Q&A with French geophysicist and 2020 Vetlesen Prize winner Anny Cazenave
French geophysicist Anny Cazenave has spent more than two decades studying climate and environmental science using satellites, focusing on sea level rise and hydrology. Before that, Cazenave was a pioneer in the field of space geodesy, using satellites to measure fundamental properties of the Earth, including its shape, orientation in space, and gravity field.
For his pioneering work in the earth sciences, Cazenave will be celebrated and presented with the prestigious 2020 Vetlesen Prize at Columbia University in April (after a three-year delay due to COVID-19).
Emeritus scientist at the Laboratory for Space Geophysical and Oceanographic Studies in France and former director of Earth Sciences at the International Institute of Space Sciences in Switzerland, Cazenave will also share the stage with the 2023 laureate, physicist David Kohlstedt. The Vetlesen Prize is administered by Columbia Climate SchoolIt is Lamont-Doherty Earth Observatory.
In honor of the International Day of Women and Girls in Science, a day designated by the UN calling for greater access and equal participation of women and girls in science, we spoke with Cazenave about her career path, the Vetlesen Prize and ways to encourage more women and girls to enter the field.
The following interview has been edited for clarity and length.
What prompted you to pursue research in Earth sciences and climate?
I first wanted to be an astronomer when I was still a university student. But instead of looking up, I’ve spent my life’s work looking down on Earth. And I’ve never regretted that. In the 1970s, I obtained a doctorate studying the rotation of the Earth, and I was recruited to work at CNES, the French Space Center. Space agencies at the time were working to quantify the forces acting on artificial satellites in order to accurately calculate their orbits. I started my research using different spaces geodesy techniques for determining the Earth’s gravity field.
I wanted to take this research even further, so I also investigated the origin of gravity field anomalies, such as those in the Earth’s internal structure. When space geodesy techniques improved over time, it gave me the chance to study other solid earth processes, such as vertical movements of the earth’s crust, large-scale tectonic deformations, movements of the center mass of the Earth, the highs and lows of the average surface of the sea. , and their relation to the topography of the seabed.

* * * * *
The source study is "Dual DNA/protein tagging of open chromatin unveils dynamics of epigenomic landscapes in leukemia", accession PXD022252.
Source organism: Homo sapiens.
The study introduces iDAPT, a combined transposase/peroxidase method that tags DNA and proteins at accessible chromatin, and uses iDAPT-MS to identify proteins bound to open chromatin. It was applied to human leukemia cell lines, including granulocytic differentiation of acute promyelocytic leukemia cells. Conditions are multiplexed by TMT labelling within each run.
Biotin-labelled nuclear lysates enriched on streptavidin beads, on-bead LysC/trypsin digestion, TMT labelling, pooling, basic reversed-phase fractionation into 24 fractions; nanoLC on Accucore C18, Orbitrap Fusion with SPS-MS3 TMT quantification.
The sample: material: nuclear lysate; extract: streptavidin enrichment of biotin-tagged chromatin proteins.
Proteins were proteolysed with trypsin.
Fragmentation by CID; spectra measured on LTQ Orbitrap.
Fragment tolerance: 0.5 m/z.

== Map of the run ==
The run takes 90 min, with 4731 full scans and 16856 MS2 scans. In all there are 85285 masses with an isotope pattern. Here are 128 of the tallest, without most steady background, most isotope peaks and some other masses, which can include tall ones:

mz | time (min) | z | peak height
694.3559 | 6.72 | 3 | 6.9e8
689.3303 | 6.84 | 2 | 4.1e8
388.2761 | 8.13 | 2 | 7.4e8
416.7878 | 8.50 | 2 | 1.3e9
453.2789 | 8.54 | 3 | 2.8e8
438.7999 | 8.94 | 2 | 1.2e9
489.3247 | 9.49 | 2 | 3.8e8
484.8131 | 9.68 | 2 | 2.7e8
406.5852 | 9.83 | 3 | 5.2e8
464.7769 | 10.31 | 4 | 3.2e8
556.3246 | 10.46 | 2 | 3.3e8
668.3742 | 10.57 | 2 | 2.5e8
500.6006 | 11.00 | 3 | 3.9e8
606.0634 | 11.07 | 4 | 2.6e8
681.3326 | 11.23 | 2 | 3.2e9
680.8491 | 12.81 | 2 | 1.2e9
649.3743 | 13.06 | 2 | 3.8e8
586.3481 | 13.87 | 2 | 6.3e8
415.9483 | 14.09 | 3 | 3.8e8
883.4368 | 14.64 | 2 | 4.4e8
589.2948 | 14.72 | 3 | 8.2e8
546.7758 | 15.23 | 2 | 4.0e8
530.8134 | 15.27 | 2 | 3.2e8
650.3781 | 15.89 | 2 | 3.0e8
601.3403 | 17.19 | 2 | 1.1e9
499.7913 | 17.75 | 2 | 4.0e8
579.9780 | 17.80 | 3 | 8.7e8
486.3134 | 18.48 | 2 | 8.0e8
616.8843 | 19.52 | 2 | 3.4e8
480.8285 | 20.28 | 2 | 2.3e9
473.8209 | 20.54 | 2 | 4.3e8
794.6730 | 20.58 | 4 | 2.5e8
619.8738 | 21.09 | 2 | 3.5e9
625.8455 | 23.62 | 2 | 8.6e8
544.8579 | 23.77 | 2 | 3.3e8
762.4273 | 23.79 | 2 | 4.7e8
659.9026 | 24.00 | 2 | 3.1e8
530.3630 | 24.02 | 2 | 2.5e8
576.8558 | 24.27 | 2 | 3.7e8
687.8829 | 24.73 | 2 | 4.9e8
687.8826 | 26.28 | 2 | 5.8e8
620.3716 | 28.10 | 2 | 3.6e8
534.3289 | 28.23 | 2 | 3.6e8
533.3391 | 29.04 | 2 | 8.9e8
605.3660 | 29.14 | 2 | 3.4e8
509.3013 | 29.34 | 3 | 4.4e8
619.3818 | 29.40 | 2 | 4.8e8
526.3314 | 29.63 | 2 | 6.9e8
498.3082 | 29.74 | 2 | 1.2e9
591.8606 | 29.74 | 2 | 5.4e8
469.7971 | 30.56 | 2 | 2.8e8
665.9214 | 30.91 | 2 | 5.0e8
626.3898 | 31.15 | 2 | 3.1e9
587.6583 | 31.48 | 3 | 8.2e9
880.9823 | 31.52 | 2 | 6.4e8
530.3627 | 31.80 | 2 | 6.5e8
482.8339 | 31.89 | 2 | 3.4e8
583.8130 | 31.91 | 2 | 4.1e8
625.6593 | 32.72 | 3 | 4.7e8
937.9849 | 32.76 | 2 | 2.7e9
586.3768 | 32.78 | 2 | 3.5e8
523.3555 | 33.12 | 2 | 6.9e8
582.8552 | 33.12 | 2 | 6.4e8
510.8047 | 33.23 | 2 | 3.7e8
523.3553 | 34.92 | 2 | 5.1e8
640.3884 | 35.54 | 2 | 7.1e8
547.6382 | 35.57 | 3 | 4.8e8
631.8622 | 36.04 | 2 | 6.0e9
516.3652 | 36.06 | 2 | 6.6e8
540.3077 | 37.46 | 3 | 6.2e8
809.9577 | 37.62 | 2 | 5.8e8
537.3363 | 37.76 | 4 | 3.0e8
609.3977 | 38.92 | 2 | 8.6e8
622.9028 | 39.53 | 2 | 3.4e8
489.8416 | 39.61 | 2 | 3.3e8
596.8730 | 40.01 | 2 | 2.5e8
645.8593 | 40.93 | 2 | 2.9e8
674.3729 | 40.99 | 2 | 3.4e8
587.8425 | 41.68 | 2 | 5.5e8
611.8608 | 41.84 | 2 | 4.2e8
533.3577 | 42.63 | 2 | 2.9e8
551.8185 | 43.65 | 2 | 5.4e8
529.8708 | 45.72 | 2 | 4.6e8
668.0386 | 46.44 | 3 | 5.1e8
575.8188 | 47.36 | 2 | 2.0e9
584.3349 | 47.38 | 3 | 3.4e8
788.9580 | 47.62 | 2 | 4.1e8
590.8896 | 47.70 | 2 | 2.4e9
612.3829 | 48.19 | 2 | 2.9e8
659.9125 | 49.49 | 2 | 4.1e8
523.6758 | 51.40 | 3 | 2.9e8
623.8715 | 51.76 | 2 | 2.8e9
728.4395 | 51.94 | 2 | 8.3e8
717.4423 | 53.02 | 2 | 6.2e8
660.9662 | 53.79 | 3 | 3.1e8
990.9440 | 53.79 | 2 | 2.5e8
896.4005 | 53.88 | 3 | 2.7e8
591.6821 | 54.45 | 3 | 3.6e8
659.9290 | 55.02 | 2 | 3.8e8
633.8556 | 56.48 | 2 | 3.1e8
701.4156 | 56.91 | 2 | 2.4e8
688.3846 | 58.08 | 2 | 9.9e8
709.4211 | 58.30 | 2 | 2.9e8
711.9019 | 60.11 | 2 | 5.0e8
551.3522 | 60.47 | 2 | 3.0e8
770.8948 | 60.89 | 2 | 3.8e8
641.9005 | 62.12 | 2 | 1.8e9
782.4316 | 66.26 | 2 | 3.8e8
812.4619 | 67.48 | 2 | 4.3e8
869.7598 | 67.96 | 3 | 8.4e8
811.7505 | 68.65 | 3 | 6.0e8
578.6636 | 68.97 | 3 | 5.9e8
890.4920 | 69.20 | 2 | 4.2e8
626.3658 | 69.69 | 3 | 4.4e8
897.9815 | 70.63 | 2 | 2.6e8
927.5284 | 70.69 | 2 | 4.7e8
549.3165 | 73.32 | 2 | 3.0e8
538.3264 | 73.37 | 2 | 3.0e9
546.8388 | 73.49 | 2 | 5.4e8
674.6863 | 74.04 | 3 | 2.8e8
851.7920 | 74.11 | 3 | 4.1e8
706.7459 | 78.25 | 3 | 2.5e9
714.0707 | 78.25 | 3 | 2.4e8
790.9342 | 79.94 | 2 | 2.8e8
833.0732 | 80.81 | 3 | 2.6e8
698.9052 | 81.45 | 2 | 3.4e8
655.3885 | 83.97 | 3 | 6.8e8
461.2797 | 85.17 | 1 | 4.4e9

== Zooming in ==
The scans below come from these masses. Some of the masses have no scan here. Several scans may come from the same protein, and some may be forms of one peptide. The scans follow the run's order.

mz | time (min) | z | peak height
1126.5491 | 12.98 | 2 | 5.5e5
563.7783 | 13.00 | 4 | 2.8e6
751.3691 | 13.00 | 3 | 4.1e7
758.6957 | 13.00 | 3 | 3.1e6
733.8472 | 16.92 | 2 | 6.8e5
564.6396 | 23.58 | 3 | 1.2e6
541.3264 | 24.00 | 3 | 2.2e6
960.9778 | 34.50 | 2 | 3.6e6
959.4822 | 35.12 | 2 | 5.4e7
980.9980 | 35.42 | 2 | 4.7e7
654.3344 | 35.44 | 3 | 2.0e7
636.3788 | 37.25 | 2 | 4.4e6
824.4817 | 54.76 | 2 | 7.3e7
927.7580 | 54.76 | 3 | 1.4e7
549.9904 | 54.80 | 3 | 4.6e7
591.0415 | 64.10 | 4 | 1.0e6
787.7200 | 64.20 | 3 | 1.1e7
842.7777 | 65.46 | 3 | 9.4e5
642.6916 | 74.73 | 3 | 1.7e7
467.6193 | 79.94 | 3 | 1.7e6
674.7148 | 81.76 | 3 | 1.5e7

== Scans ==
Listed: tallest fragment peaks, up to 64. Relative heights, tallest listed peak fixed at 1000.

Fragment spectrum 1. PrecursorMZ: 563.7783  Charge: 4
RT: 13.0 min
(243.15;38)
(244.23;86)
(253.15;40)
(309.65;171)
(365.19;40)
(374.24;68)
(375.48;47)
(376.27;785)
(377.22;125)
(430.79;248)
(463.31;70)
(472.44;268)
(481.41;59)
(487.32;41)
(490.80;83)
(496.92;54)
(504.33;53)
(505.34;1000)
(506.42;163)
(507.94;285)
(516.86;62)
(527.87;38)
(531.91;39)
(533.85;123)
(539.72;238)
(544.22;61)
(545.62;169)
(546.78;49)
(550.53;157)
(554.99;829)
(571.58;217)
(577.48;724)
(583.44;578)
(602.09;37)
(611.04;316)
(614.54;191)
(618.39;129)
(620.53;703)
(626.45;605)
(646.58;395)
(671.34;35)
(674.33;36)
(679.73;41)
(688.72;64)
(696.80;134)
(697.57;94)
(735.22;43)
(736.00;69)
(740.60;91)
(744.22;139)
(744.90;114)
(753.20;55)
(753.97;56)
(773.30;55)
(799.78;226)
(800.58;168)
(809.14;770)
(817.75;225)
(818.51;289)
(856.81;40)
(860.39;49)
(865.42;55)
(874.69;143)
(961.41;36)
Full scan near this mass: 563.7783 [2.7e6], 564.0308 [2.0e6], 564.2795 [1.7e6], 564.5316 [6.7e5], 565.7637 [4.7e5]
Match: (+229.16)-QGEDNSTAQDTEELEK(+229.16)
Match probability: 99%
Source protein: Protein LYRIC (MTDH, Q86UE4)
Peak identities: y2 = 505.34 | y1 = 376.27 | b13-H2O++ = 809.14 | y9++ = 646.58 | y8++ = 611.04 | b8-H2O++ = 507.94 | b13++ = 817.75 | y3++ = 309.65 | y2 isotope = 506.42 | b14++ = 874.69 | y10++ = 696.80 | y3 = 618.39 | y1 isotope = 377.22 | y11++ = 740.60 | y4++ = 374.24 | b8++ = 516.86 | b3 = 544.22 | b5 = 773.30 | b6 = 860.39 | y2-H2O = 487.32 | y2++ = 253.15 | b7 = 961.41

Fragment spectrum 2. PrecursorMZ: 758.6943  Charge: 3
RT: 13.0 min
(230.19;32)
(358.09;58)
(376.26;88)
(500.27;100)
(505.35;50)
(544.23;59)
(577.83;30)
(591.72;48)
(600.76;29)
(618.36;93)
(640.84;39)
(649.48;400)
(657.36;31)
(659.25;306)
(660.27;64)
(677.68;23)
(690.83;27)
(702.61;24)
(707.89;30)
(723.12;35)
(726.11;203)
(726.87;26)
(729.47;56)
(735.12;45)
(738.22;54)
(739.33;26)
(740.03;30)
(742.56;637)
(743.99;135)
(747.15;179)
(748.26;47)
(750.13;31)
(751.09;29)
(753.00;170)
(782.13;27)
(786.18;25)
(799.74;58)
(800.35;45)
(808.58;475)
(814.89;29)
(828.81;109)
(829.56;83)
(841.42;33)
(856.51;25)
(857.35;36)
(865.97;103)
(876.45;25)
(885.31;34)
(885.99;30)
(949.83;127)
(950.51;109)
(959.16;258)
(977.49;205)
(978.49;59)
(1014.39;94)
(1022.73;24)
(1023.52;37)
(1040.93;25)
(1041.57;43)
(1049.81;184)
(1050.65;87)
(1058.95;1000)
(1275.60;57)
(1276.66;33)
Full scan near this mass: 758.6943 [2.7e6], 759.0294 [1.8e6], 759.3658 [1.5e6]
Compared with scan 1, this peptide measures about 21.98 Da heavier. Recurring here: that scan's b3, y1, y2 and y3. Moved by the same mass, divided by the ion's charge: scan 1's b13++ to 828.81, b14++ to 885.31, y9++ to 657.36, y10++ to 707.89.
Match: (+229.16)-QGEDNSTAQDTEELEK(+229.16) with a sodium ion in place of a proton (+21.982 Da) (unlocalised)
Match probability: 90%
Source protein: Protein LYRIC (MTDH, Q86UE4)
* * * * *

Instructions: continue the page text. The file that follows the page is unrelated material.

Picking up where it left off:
The launch of TOPEX/Poseidon, the first high-precision altimetry mission using onboard altimeters designed to accurately measure sea surface topography and ocean currents, was jointly developed by NASA and CNES, and ushered in the era of “oceanography from space” in the early 1990s. I chose to enter this new field and began using satellite altimetry to measure elevation climate-related sea level and its causes. I have also worked with satellite altimetry (a technique that can also measure changes in river and lake levels) and spatial gravimetry (which provides measurements of changes in water storage on earth) to study the terrestrial hydrology and the global water cycle. My research over the past two decades has mainly focused on climate and environmental science using satellites. Moving into this brand new realm 20 years ago was a difficult but very rewarding process for me.
What projects are you working on at the moment?
I am currently working on sea level rise and climate change. Together with my colleagues, we regularly measure sea level change from global to local (coastal) scales using satellite altimeters. We are also working to quantify the processes driving sea level rise, namely ocean warming and land ice loss. In parallel, we study sea level rise in global coastal areas and the associated impacts.
I am also co-principal investigator of a project of the European Research Council dedicated to studying the deep interior of the Earth using global observable measurements such as the Earth’s magnetic and gravitational fields and observations of the Earth’s rotation.